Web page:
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Farewell to Our Friend, Leonard Liggio

We are saddened to hear our friend Leonard Liggio passed away this morning. Today, the liberty movement has lost an intellectual champion. The Competitive Enterprise Institute has lost a colleague and ally. And on a personal note, I have lost a reliable, ever-present partner since I first started working in this movement several decades ago. 

Leonard was long the Don of the free market community. Realizing that CEI needed to move out of its infancy stage and expand its board of directors in the early 1990s, Fred Smith approached Leonard, who quickly agreed to serve on our team. He continued with that board role for nearly two decades, moving to emeritus status only last year. Leonard was whimsical in his conversation, grounded in his idealistic commitment, and often bemused by CEI’s temerity in translating classical ideas into actual reform. And, he was always supportive. 

 I asked Fred to recount a few of his own memories of Leonard. Here is his reply:  

  • Some years ago, at the Heritage Foundation’s Resource Bank meeting, the topic of Chicago politics came up during dinner. Leonard proceeded to offer a ward-by-ward political history of the Windy City—a surprising tour de force performance from someone most of us viewed as non-political. 
     
  • Leonard’s knowledge about economic history—actually history in general—was amazing. One time our friend Henri Lepage sought to do a series of interviews with Leonard on the classical liberal movement’s attitude toward war in the interval between the two world wars. I offered my weekend home on Cobb Island, in southern Maryland, as a peaceful environment for that project. Over a weekend, Henri asked Leonard questions while I sat in amazement with my—and my wife Fran’s—role largely focused on ensuring they were well fed.
     
  • When Leonard first fell ill, CEI’s new president, Lawson Bader, and I visited him. On arrival, we greeted friends as they were leaving; when we left we encountered friends who were arriving. Lawson focused on his plans for CEI; I outlined my new responsibilities as director of CEI’s Center for Advancing Capitalism. Leonard listened with interest, offered advice, and smiled as always at the hopes and challenges of defending freedom.

In 1996, I joined the Center for Market Processes, now the Mercatus Center, at George Mason University. Our office was located in a nondescript building in downtown Fairfax, Virginia. Our fellow tenants included the Institute for Humane Studies, GMU’s Program for Social and Organizational Learning, and the Atlas Network. And, we all happily shared Leonard. I used to joke with him that if I stomped my feet hard enough, pieces of dust and debris would rain down on his head in the office below. To me, it now seems like such a long time ago, but for Leonard his years at Atlas are but a blip in a career spanning many decades and continents, and including personal interactions with every hero and villain the libertarian movement has had to offer.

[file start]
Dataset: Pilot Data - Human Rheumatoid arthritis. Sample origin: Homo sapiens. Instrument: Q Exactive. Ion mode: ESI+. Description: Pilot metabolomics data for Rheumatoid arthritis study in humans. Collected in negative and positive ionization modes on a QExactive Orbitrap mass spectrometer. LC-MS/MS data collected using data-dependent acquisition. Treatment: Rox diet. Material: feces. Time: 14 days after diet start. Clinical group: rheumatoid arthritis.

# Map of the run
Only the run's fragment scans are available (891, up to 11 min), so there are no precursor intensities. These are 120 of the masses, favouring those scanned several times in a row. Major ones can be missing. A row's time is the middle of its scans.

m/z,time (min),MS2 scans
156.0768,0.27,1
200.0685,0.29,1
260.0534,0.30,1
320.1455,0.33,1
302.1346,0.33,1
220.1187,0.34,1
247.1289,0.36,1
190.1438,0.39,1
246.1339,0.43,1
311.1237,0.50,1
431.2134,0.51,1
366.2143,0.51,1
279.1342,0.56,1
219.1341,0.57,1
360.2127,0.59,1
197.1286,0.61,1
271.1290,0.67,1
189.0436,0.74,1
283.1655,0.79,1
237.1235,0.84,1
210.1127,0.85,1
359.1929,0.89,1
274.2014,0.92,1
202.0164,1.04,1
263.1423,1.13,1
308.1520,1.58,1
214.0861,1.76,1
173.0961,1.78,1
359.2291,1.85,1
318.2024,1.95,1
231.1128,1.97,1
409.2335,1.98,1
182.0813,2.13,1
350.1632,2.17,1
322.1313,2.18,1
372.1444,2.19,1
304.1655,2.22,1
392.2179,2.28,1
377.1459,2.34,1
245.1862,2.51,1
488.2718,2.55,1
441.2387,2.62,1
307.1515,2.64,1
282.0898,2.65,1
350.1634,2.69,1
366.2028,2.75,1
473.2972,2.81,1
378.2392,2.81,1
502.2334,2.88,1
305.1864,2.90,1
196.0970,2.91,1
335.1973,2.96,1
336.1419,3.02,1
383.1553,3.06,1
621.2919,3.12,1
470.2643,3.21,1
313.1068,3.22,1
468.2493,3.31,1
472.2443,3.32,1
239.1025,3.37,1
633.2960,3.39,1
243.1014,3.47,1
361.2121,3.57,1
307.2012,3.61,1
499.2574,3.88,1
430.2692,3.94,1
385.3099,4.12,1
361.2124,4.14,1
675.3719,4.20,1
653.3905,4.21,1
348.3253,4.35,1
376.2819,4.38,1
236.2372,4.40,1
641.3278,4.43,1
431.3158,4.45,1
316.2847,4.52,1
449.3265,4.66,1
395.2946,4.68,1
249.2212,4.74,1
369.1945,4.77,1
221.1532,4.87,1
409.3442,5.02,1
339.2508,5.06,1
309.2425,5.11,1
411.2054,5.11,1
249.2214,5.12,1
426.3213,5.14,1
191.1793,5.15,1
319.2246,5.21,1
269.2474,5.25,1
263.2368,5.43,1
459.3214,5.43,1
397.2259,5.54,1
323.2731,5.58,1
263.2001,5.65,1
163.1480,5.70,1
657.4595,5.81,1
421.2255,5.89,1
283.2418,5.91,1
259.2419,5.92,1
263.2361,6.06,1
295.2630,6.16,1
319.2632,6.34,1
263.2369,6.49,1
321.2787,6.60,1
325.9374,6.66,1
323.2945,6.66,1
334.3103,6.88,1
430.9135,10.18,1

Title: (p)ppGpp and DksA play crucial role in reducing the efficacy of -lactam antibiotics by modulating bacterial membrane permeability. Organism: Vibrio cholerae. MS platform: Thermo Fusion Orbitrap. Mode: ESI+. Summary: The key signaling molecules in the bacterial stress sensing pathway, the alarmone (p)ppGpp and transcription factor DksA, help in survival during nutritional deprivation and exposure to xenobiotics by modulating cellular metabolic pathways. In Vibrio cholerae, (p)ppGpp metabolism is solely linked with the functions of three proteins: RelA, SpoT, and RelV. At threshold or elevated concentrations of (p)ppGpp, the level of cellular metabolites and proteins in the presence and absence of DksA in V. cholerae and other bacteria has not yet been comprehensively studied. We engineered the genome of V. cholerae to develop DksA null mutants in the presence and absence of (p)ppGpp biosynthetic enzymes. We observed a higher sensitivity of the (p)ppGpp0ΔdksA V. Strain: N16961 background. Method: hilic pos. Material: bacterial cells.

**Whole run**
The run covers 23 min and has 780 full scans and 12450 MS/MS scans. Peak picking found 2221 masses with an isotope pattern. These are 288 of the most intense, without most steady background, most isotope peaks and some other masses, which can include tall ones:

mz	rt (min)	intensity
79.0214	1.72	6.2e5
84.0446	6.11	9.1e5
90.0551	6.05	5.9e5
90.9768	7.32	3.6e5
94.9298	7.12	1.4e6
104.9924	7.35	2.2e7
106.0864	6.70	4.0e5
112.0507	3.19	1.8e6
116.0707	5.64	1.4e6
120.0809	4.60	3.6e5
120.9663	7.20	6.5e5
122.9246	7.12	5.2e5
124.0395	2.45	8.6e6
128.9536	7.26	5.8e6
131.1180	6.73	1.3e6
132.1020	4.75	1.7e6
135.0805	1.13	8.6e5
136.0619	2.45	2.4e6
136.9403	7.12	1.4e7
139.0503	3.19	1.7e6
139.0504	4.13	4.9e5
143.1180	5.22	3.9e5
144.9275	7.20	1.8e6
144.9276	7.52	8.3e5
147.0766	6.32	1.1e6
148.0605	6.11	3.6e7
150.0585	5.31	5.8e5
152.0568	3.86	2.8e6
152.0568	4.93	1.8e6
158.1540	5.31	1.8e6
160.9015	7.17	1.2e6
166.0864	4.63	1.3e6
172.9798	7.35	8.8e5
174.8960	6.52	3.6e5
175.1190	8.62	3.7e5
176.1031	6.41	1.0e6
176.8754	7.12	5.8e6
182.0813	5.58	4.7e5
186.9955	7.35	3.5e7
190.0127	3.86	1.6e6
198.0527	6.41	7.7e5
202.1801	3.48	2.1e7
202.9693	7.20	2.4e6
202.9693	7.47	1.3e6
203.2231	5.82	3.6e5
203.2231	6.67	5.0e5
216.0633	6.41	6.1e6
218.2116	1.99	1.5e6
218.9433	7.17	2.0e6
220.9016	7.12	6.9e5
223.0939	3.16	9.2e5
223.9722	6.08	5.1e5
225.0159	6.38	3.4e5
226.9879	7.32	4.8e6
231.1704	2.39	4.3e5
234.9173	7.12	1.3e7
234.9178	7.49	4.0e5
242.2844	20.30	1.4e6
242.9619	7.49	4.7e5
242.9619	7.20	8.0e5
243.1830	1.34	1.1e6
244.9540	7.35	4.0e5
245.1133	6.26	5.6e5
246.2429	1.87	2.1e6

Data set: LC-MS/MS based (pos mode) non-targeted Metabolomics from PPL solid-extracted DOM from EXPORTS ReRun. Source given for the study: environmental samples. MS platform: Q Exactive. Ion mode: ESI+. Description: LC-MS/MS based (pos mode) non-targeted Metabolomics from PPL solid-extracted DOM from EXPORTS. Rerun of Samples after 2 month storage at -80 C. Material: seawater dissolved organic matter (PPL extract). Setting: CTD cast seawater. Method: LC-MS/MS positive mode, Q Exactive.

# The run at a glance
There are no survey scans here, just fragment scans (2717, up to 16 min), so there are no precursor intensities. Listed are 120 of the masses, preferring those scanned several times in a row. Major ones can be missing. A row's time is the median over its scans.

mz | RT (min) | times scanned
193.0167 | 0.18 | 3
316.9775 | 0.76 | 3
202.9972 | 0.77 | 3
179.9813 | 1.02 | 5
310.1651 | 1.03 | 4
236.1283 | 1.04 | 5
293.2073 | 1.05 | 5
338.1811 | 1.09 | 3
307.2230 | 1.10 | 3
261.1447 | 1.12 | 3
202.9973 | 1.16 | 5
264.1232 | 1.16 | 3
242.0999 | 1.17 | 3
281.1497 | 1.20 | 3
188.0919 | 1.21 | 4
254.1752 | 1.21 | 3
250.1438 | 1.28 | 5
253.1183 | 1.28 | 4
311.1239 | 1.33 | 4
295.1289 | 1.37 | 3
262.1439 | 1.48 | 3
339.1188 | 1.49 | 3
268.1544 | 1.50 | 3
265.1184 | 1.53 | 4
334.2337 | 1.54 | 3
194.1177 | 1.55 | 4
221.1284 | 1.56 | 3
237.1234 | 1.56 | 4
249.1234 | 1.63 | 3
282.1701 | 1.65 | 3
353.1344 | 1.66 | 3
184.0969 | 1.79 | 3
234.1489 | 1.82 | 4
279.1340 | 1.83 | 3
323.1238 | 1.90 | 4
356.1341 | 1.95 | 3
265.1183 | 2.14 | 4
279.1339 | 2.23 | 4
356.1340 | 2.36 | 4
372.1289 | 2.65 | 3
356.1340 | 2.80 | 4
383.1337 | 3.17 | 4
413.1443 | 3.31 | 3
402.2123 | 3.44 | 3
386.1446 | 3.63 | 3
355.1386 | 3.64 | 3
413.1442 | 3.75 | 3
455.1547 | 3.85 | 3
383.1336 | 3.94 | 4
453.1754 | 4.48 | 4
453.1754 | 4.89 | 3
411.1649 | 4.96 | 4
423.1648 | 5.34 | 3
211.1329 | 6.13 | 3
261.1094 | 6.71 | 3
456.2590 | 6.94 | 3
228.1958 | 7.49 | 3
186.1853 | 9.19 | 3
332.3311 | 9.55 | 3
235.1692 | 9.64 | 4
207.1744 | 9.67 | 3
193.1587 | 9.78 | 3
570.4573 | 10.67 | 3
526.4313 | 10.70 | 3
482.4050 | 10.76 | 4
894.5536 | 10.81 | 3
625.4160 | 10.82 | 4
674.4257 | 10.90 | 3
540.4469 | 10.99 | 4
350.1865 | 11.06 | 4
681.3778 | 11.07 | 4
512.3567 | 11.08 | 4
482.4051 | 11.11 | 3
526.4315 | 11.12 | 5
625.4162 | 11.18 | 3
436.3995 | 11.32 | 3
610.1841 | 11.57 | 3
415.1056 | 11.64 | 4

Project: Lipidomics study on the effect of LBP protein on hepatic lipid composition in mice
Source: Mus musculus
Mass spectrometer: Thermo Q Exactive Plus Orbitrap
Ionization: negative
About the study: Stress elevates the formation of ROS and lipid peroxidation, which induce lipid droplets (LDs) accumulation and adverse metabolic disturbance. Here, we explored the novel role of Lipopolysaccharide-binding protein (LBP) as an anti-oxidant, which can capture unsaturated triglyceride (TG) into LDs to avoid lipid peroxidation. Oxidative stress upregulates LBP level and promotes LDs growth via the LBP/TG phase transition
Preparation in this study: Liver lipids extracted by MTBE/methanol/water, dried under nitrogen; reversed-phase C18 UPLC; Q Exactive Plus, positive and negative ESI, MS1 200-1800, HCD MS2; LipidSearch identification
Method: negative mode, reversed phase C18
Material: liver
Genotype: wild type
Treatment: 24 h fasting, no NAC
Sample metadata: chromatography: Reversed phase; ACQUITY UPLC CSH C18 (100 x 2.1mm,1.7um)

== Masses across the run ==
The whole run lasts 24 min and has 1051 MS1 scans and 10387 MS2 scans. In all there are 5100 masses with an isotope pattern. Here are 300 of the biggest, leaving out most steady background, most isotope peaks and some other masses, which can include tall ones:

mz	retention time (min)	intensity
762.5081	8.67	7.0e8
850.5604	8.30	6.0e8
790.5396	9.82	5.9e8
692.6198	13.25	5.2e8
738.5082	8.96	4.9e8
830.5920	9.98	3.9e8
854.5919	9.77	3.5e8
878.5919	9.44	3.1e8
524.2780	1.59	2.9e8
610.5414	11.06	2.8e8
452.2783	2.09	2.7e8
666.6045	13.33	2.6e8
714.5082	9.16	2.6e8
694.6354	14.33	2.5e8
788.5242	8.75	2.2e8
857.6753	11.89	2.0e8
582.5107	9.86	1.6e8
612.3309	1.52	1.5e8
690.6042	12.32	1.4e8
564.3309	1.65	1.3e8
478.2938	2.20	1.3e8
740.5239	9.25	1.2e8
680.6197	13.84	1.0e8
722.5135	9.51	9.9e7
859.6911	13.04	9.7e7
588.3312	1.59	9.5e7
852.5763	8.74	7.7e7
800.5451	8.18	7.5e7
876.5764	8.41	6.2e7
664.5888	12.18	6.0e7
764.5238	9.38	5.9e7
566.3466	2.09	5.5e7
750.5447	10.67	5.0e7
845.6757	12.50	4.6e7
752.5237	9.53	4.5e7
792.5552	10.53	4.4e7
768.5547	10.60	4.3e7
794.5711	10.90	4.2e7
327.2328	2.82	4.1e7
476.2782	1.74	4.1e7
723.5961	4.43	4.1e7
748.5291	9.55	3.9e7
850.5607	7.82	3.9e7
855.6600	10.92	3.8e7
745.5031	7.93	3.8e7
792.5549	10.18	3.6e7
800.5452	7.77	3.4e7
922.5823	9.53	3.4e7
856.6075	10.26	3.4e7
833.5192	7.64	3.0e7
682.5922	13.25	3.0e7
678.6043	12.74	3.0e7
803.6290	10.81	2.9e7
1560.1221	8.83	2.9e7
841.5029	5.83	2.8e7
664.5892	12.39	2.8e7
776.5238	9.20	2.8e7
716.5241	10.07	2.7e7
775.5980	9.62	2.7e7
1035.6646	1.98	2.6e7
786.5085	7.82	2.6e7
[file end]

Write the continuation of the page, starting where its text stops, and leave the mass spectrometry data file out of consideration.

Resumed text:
In my time with Leonard he was always friendly, always willing to engage with me in conversation—which often was a history lesson—and one of the first to congratulate me when I became CEI’s president. I asked him to give me one more year on the board to assist us in the transition. He readily agreed.    

Transitions are always a bit painful, for new and old. But they also afford us a reminder on the value of legacy. Whether leading a free-market organization, teaching college or graduate economics, working in the political trenches, providing reading materials to those trapped behind the Iron Curtain, or filming video shorts to reach youthful audiences, we all stand on the shoulders, sweat, minds and successes of many who have come before. 

Leonard knew just about everything about classical liberalism—and just about everyone who helped build the movement. That is true. It is also true there are many more yet to come who will be worth knowing, and there will always be more to discover about the power of classical liberalism. But they, alas, will only read him, and of him. To know Leonard was to absorb the richness of his ideas and breadth of his insights. It was also a pleasure. Classical liberals are often typecast as a cantankerous lot. Leonard was certainly not. He was friends with all. Such is the power of legacy as generations move on.    

I close by echoing Fred’s words about Leonard:

"All creative lives are fascinating lengthy volumes with many chapters. I, like most, had the opportunity of perusing only a few selective chapters. But those that I’ve read have been fascinating. And when I talk to others and ask about 'Who to ask,' they always respond, 'Ask Leonard.'  He was a friend and colleague, his contributions were many, and his knowledge and wisdom cannot be replaced. His challenge to us at CEI, and to all who cherish liberty, is to do our best to keep its flame burning brightly."

Leonard, euge serve bone et fidelis,

Lawson Bader and the Competitive Enterprise Institute